Thou Wast Mild and Lovely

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Thou Wast Mild and Lovely
Thou Wast Mild & Lovely poster.png
Directed by Josephine Decker
Written byJosephine Decker
Produced byLaura Heberton
Laura Klein
Interests Lavalette
Russell Sheaffer
Starring Joe Swanberg
Sophie Traub
Robert Longstreet
Cinematography Ashley Connor
Edited byDavid Barker
Josephine Decker
Steven Schardt
Music byMolly Herron
Jeff Young
Distributed byCinelicious
Release dates
  • February 7, 2014 (2014-02-07)(Berlin International Film Festival)
  • April 11, 2014 (2014-04-11)
Running time
94 minutes
CountryUnited States

Thou Wast Mild and Lovely is a 2014 experimental thriller film written and directed by Josephine Decker and starring Joe Swanberg, Sophie Traub, and Robert Longstreet.




Akin is hired to work a summer job on a farm owned by Jeremiah and his daughter Sarah. As he arrives at the property, he removes his wedding ring before getting out of the car, and tells the other two he is single and has no children. He is given a room to live at the farm for the summer. Jeremiah drinks a lot, and gives Akin the nickname "shoulders" because he thinks the man's shoulders are always tense from keeping a secret. Akin tries to talk to his wife Drew on the phone, but the poor cell service makes it difficult. Sarah and Akin become interested in each other from afar, and spy on each other multiple times. While the two of them are tracking down a lost cow at the edge of the property, Sarah finds a frog and bites its head off, which causes Akin to finally kiss her and ultimately rape her. She smiles afterwards.

When Akin tells the other two at dinner that he has a roommate, Jeremiah reveals that he knows Akin's secret: the tan line on his finger makes it obvious that he's married. Jeremiah jokes that he too has a roommate that he has kept alive for a long time by continuing to clean his wounds. Sarah finds a family photo in Akin's room the next day, which shows he also has a son. Sarah and Akin continue to spend time together, and she teaches him how to improve his horseback skills.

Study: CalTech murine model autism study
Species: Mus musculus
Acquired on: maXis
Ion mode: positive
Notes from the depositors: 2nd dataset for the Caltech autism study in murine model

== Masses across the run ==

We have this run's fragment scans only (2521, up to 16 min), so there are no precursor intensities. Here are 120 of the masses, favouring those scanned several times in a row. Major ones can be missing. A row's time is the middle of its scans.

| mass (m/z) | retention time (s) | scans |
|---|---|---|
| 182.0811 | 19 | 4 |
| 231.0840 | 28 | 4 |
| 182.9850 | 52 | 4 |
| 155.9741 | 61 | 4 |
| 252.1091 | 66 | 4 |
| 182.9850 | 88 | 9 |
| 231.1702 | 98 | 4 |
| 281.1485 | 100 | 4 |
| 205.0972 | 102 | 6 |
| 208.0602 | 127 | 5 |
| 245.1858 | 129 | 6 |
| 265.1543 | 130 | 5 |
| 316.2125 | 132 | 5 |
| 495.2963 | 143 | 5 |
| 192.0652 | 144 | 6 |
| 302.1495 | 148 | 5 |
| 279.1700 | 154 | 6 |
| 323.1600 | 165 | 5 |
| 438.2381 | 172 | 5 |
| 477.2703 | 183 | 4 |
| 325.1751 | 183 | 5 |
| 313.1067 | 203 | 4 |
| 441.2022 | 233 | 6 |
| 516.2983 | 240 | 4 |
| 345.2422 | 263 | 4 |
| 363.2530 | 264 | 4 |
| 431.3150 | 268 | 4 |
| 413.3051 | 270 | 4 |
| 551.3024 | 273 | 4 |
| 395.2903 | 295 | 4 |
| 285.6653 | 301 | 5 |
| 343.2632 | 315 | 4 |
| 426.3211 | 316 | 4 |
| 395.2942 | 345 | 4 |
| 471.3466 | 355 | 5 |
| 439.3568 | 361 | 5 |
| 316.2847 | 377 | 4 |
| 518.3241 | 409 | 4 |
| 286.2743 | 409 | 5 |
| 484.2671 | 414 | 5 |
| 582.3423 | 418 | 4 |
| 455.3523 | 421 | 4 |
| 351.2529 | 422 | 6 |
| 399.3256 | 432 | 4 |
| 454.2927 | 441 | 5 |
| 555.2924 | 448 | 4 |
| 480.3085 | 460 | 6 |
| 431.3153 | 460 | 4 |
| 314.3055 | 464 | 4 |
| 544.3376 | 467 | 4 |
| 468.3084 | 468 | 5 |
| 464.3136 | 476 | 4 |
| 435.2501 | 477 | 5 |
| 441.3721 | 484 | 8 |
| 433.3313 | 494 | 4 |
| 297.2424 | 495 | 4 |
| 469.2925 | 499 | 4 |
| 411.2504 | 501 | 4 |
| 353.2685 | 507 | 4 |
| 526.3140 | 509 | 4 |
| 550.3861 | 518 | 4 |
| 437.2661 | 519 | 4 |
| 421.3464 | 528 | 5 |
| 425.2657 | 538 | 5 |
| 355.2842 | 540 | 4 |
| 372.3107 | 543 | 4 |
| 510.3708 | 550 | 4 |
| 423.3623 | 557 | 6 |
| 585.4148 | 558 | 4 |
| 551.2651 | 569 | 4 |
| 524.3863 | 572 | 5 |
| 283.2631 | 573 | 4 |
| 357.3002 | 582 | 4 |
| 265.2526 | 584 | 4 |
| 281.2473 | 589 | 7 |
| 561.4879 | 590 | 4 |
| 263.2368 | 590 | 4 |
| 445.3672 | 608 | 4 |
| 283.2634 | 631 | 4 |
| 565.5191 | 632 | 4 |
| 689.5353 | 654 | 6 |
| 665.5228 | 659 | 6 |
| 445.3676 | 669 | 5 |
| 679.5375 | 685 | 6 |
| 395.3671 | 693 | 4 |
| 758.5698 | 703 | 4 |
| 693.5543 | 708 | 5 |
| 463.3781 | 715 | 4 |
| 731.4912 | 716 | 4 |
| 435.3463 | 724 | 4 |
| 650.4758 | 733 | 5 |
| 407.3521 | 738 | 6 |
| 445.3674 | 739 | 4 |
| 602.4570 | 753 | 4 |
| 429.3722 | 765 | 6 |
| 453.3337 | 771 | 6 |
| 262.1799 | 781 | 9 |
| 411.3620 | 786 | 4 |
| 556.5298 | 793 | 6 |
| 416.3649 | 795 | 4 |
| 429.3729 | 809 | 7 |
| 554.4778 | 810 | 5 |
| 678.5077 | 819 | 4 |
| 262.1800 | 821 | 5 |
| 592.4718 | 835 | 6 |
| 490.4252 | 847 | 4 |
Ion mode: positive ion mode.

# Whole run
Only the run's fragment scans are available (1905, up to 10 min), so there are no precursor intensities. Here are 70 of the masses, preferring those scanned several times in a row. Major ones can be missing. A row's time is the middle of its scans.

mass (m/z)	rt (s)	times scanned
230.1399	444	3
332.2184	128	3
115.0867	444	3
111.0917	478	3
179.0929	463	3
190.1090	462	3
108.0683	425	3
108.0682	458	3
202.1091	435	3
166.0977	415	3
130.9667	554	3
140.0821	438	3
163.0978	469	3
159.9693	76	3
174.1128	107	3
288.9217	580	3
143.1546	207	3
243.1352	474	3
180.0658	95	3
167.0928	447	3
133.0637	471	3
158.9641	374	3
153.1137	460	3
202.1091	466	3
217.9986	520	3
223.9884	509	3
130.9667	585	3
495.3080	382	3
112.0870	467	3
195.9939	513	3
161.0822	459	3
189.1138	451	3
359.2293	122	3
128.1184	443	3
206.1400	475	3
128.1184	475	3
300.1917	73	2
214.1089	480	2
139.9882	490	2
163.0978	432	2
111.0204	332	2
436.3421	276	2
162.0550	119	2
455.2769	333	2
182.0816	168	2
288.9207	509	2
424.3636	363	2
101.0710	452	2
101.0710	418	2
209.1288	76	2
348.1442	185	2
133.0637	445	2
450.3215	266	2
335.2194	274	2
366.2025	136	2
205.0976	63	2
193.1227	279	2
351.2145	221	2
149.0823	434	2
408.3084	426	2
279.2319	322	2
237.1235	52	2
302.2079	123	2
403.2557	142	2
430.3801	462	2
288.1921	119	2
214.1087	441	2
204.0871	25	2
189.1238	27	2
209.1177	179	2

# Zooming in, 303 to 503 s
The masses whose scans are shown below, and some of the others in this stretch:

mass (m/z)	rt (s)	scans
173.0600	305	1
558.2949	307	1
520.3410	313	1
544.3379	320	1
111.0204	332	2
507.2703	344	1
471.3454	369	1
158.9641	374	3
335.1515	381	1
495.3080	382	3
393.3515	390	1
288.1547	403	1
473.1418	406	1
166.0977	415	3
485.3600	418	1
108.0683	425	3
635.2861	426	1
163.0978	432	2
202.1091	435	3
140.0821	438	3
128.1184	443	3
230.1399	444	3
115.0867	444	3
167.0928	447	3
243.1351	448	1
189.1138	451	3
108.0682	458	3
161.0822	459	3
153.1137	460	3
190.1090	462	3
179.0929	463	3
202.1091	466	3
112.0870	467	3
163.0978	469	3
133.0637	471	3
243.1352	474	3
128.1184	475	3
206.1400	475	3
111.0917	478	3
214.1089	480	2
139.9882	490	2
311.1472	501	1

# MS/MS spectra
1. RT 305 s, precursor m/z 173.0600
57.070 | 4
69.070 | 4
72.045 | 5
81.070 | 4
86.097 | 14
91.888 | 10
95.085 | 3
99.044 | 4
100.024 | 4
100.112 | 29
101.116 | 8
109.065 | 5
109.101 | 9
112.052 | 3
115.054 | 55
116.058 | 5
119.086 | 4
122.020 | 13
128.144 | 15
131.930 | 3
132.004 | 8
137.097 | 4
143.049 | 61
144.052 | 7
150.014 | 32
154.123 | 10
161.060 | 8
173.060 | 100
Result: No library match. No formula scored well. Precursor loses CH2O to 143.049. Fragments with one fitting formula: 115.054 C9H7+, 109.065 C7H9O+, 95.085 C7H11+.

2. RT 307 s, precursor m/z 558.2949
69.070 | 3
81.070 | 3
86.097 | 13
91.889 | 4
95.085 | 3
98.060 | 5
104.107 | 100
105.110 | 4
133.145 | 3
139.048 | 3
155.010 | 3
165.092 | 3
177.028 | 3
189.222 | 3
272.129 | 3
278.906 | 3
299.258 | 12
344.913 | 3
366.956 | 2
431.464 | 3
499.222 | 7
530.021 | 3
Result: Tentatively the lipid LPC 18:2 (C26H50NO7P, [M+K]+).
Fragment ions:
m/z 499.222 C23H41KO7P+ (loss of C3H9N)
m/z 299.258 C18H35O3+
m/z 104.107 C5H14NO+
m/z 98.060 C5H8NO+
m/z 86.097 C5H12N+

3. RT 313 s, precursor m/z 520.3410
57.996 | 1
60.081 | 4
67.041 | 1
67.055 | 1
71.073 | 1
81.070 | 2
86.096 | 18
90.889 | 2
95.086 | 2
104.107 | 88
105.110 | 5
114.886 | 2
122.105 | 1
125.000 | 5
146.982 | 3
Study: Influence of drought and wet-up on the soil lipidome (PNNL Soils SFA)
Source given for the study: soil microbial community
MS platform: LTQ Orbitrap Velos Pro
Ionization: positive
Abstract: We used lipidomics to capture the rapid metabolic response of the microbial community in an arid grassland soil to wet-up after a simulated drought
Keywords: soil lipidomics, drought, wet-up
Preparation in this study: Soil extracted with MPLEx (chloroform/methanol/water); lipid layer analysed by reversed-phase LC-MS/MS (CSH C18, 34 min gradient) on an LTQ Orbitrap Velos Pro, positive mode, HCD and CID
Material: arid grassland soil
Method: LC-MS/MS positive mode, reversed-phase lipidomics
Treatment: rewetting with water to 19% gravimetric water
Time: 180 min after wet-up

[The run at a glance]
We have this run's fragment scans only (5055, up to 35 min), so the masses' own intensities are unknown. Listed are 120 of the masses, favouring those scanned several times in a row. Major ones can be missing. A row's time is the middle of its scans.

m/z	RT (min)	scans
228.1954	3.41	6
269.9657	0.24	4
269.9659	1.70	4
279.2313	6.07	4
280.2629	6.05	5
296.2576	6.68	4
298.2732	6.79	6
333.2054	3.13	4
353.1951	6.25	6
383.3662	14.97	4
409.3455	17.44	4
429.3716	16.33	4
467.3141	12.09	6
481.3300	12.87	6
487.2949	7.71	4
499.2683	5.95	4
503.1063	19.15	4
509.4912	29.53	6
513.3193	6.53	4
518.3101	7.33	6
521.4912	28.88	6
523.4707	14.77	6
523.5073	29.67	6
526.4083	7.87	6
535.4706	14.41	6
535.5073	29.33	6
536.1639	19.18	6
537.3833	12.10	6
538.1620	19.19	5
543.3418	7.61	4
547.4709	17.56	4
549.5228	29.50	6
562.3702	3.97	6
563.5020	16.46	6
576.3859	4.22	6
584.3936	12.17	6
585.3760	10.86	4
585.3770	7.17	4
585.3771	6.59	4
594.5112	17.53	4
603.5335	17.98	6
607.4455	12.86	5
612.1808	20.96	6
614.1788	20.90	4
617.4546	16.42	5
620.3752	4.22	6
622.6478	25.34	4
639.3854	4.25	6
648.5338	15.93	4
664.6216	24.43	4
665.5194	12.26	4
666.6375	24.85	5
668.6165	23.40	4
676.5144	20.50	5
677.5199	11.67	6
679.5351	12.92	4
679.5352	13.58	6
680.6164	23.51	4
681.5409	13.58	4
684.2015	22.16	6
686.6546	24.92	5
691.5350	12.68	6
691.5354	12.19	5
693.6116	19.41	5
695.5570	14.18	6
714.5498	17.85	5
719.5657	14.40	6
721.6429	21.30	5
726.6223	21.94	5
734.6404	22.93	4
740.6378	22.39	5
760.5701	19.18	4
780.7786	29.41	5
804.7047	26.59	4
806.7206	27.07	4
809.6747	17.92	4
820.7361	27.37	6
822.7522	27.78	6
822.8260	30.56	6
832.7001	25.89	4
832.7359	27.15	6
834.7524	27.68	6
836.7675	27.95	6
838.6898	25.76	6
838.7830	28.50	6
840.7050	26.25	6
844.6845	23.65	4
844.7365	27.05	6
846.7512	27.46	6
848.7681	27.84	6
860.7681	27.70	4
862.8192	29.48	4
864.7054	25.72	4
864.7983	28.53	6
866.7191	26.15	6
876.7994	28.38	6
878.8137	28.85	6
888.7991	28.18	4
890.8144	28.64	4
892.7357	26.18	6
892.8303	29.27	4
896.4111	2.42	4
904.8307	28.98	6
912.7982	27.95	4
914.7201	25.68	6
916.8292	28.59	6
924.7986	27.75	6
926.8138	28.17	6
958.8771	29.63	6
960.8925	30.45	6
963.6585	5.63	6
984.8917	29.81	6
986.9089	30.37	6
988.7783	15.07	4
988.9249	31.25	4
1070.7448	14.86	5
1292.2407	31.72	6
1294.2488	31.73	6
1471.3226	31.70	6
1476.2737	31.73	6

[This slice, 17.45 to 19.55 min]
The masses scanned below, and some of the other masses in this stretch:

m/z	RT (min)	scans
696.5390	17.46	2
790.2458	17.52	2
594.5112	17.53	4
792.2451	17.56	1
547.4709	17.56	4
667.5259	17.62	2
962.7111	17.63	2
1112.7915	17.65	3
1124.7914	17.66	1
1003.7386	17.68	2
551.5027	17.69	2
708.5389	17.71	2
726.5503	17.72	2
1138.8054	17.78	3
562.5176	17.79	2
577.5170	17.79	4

The landline phone rings, and Drew is on the other end explaining that she's been trying to contact them because she hasn't heard from Akin in a while. She tells him that she and their son are going to come visit the farm. The visit goes well at first, but during dinner when Drew comments about Akin being "quiet", Sarah responds that he has been very talkative to her. Jeremiah explains that Akin had been lying about his marriage to get closer to Sarah, causing an awkward silence. That night, Drew is lying on the couch drunk, barely conscious. Jeremiah starts saying vulgar, sexual things about her, so Akin carries her to his room. He awakes later to an empty bed, and finds Drew back in the house chatting with Sarah. They mention that Drew and Akin had a daughter who had passed away. Sarah blindfolds Akin and the three of them begin to have sex together. In the middle of the act, Akin removes the blindfold and sees that Jeremiah and a neighbor have been watching them. Jeremiah attacks the neighbor and tries to force himself on Drew. Akin tries to carry Drew away, but Jeremiah knocks him out.

Akin awakes tied up inside the barn, where he sees a man's face that is covered in wounds and blood. Sarah appears and cuts Akin loose. They return to the house to find Jeremiah with a knife. He stabs Akin, but Sarah reacts by shooting him. As Sarah is crying over Jeremiah's dying body, Drew storms in with an axe and swings it on both Sarah and Jeremiah. Akin and Drew grab their son who is wandering the yard crying, and drive away.


To raise money for the film's post-production, [1] Decker ran a crowdfunding campaign on the website Kickstarter with a goal of $15,500. The campaign closed on August 22, 2013, having successfully raised $18,517. [2] Decker has cited John Steinbeck's novel East of Eden as inspiration for elements of the film, though David Rooney of The Hollywood Reporter has compared the visuals of the film to the works of Terrence Malick. [3] The visual style continues some of the experimental camera techniques Decker and cinematographer Ashley Connor had used in their previous collaboration, Butter on the Latch , including some shots that were recorded without a lens on the camera. [4]